Feeding the world (and saving nature) in this populous century, Jane Langdale 
began, depends entirely on agricultural efficiency — the ability to turn a 
given amount of land and sunlight into ever more food.  And that depends on 
three forms of efficiency in each crop plant: 1) interception efficiency 
(collecting sunlight); 2) conversion efficiency (turning sunlight into sugars 
and starch); and 3) partitioning efficiency (maximizing the edible part).  Of 
these, after centuries of plant breeding, only conversion efficiency is far 
short of the theoretical maximum.  The photosynthesis in most plants (called 
“C3“) is low-grade, poisoning its own process by reacting with oxygen instead 
of carbon dioxide when environmental conditions are hot and dry.

But some plants, such as corn and sugar cane, have a brilliant workaround.  
They separate the photosynthetic process into two adjoining cells.  The outer 
cell creates a special four-carbon compound (hence “C4“) that is delivered to 
the oxygen-protected inner cell.  In the inner cell, carbon dioxide is released 
from the C4 compound, enabling drastically more efficient photosynthesis to 
take place because carbon dioxide is at a much higher concentration than oxygen.

Rice is a C3 plant — which happens to be the staple food for half the world.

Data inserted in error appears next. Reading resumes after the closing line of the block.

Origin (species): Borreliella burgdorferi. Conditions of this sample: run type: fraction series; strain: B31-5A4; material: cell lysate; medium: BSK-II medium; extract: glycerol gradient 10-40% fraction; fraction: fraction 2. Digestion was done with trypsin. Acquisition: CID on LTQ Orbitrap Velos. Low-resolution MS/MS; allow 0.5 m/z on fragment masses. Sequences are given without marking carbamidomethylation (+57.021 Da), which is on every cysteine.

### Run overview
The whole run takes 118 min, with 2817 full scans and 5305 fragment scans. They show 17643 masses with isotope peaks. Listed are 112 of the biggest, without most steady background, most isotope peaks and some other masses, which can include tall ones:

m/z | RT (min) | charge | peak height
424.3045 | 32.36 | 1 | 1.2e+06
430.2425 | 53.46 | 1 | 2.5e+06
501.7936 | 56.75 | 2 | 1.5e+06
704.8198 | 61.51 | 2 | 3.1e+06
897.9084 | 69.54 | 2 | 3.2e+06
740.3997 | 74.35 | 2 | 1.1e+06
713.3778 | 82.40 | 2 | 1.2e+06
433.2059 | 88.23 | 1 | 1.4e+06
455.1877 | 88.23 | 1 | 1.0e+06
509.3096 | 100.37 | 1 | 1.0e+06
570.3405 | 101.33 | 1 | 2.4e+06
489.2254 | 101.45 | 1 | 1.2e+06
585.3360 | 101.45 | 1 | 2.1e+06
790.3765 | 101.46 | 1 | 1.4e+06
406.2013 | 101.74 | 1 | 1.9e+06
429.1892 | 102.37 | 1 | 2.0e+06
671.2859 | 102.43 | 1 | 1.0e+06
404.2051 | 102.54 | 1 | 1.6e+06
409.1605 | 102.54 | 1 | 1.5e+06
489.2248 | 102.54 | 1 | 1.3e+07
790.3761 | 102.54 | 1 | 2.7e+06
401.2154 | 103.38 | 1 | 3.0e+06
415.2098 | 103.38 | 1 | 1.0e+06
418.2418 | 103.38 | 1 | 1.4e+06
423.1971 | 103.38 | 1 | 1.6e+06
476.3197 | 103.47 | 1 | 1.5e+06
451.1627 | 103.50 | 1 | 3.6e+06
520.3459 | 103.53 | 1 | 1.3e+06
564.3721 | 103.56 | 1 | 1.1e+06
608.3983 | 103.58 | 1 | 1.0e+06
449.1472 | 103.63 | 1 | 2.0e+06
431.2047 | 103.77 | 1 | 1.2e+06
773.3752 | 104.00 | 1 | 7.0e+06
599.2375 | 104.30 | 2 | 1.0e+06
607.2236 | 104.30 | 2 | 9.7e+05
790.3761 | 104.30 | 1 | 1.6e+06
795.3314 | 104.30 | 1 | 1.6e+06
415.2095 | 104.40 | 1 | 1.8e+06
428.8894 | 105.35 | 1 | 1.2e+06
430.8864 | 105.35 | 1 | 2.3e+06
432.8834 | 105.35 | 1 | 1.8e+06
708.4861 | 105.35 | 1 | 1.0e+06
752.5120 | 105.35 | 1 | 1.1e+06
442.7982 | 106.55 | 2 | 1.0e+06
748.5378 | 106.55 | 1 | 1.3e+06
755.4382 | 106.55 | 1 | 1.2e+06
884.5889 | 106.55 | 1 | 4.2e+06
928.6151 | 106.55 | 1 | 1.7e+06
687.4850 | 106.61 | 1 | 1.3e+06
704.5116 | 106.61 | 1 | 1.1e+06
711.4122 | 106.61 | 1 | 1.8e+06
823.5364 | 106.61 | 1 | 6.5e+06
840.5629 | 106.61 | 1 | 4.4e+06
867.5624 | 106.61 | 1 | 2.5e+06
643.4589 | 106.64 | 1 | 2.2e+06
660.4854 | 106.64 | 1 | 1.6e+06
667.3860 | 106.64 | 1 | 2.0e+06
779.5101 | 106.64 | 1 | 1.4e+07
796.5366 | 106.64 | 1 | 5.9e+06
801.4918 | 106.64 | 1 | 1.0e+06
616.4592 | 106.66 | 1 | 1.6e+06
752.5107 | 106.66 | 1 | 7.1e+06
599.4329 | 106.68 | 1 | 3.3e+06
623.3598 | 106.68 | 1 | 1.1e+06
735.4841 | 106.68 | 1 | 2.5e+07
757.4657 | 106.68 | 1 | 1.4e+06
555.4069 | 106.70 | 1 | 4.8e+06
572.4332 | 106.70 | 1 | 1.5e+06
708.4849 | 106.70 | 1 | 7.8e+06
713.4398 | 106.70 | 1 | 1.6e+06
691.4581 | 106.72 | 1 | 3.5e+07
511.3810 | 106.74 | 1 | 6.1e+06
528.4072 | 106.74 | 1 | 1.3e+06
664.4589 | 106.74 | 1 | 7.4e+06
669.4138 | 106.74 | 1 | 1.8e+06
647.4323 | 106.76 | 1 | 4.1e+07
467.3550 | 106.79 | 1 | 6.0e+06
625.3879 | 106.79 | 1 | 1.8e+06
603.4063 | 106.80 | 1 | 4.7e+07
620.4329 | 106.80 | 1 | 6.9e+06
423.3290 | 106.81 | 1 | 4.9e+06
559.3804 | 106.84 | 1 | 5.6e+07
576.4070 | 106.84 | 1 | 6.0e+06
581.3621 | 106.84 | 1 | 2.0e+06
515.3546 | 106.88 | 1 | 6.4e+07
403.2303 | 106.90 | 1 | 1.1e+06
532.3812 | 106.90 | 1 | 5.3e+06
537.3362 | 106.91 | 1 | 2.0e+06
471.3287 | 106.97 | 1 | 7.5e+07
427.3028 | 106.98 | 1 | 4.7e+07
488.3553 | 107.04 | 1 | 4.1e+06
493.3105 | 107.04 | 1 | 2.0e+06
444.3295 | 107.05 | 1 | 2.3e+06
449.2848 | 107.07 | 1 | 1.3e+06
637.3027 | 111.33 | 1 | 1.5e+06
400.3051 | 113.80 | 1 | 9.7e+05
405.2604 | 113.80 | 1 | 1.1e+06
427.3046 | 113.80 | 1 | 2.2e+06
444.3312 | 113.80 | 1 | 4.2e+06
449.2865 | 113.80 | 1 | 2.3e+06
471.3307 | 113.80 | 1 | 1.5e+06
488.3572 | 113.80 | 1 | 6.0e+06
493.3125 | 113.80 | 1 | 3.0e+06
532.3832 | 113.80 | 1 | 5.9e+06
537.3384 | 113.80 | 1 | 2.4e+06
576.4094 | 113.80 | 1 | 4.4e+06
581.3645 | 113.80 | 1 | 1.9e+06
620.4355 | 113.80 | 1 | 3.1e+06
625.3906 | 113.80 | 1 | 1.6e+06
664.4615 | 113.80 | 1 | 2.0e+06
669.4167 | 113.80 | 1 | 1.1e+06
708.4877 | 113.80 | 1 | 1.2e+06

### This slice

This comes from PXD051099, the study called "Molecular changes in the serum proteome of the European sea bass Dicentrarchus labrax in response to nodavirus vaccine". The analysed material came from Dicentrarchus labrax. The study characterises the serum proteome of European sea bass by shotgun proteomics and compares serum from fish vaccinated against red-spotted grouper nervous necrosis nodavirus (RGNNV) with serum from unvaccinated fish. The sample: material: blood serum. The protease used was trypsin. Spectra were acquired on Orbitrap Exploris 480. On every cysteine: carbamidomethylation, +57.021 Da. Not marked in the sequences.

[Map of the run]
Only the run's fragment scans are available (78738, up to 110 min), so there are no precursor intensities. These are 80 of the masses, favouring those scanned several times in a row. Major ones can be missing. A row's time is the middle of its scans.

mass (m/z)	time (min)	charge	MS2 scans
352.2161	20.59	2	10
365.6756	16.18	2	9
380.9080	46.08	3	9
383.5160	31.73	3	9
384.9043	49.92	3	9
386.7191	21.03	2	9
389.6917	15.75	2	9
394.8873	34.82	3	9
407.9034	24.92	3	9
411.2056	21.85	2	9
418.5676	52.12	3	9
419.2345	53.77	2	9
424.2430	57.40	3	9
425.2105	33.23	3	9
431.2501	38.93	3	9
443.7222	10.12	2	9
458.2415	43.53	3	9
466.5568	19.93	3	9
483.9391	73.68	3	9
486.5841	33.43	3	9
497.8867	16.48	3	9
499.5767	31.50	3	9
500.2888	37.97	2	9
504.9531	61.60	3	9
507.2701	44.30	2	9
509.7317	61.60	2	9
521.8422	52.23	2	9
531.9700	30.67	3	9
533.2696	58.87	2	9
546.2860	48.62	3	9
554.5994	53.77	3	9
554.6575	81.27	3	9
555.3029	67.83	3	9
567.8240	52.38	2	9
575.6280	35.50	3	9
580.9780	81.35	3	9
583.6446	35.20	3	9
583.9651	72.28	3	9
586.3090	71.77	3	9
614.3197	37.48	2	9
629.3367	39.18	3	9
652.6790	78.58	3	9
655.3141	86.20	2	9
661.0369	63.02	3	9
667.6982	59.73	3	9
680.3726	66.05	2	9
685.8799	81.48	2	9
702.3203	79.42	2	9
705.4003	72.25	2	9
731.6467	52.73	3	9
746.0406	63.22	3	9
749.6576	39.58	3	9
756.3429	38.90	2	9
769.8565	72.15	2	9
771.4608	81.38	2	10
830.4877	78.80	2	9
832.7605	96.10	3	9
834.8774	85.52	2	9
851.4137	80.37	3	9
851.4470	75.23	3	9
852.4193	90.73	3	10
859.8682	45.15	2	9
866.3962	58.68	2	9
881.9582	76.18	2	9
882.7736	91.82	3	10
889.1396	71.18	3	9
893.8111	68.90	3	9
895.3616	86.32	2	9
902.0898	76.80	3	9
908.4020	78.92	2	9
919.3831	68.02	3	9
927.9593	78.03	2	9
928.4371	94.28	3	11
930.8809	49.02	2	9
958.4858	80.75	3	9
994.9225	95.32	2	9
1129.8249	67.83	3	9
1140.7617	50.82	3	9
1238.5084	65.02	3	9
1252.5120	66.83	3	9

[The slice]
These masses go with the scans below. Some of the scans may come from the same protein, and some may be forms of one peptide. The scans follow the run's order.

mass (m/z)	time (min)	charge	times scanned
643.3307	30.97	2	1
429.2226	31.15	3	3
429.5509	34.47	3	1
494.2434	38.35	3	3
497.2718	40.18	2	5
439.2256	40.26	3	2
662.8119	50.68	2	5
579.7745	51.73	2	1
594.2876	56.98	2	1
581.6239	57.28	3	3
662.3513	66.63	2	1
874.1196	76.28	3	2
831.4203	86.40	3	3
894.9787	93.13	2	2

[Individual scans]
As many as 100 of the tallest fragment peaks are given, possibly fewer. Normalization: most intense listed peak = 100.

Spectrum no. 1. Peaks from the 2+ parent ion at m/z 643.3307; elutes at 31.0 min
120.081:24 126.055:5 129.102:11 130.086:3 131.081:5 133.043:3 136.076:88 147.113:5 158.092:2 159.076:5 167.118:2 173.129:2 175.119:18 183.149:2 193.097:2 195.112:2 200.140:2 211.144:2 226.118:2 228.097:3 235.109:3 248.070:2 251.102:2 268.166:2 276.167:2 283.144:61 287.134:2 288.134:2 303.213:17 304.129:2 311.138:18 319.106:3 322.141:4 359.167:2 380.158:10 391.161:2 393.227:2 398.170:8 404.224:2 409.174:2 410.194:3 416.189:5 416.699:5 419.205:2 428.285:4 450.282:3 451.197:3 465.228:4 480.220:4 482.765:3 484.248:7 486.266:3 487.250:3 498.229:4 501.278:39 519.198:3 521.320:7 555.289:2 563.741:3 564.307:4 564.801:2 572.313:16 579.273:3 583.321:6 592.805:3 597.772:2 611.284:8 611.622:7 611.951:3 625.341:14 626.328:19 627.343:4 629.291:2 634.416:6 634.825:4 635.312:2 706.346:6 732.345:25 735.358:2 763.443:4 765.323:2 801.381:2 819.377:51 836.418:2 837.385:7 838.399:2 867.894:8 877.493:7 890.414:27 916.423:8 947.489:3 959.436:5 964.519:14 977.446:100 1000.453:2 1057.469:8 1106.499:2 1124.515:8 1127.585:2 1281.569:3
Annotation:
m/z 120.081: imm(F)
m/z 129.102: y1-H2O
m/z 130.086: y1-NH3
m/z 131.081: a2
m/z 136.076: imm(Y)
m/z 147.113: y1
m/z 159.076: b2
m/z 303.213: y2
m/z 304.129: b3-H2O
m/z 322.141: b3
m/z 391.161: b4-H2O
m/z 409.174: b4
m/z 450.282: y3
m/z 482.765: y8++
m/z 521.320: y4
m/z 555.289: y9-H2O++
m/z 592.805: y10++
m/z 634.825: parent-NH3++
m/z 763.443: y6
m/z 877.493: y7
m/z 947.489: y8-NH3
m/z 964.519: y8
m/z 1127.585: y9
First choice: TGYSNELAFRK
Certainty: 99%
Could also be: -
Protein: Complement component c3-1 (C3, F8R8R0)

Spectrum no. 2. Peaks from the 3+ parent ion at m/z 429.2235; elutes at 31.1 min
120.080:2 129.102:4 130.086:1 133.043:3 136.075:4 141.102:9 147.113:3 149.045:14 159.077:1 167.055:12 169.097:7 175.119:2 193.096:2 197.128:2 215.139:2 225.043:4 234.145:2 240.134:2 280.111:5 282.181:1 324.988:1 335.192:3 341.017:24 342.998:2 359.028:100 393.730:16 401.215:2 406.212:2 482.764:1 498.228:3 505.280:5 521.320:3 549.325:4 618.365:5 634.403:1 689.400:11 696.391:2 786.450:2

If it can be converted to C4 photosynthesis, its yield would increase by 50% 
while using half the water. It would also be drought-resistant and need far 
less fertilizer.

Langdale noted that C4 plants have evolved naturally 60 times in a variety of 
plant families, all of which provide models of the transition.  “How difficult 
could it be?” she deadpanned.  The engineering begins with reverse-engineering. 
 For instance, the main leaves in corn are C4, but the husk leaves are C3-like, 
so the genes that affect the two forms of development can be studied.  
Langdale’s research suggests that the needed structural change in rice can be 
managed with about 12 engineered genes, and previous research by others 
indicates that the biochemical changes can be achieved with perhaps 10 genes.  
The genes needed for the eventual fine tuning will emerge later.

When is later?  The C4 Rice project began in 2006 at the International Rice 
Research Institute in the Philippines, funded by the Bill & Melinda Gates 
Foundation.  The research is on schedule, and engineering should begin in 2019, 
with the expectation that breeding of delicious, fiercely efficient C4 rice 
could be complete by 2039.

It is the kind of thing that highly focussed multi-generation science can 

                                                                —Stewart Brand  
s...@longnow.org <mailto:s...@longnow.org>

[An illustrated, linkable version of this summary is on Medium, here 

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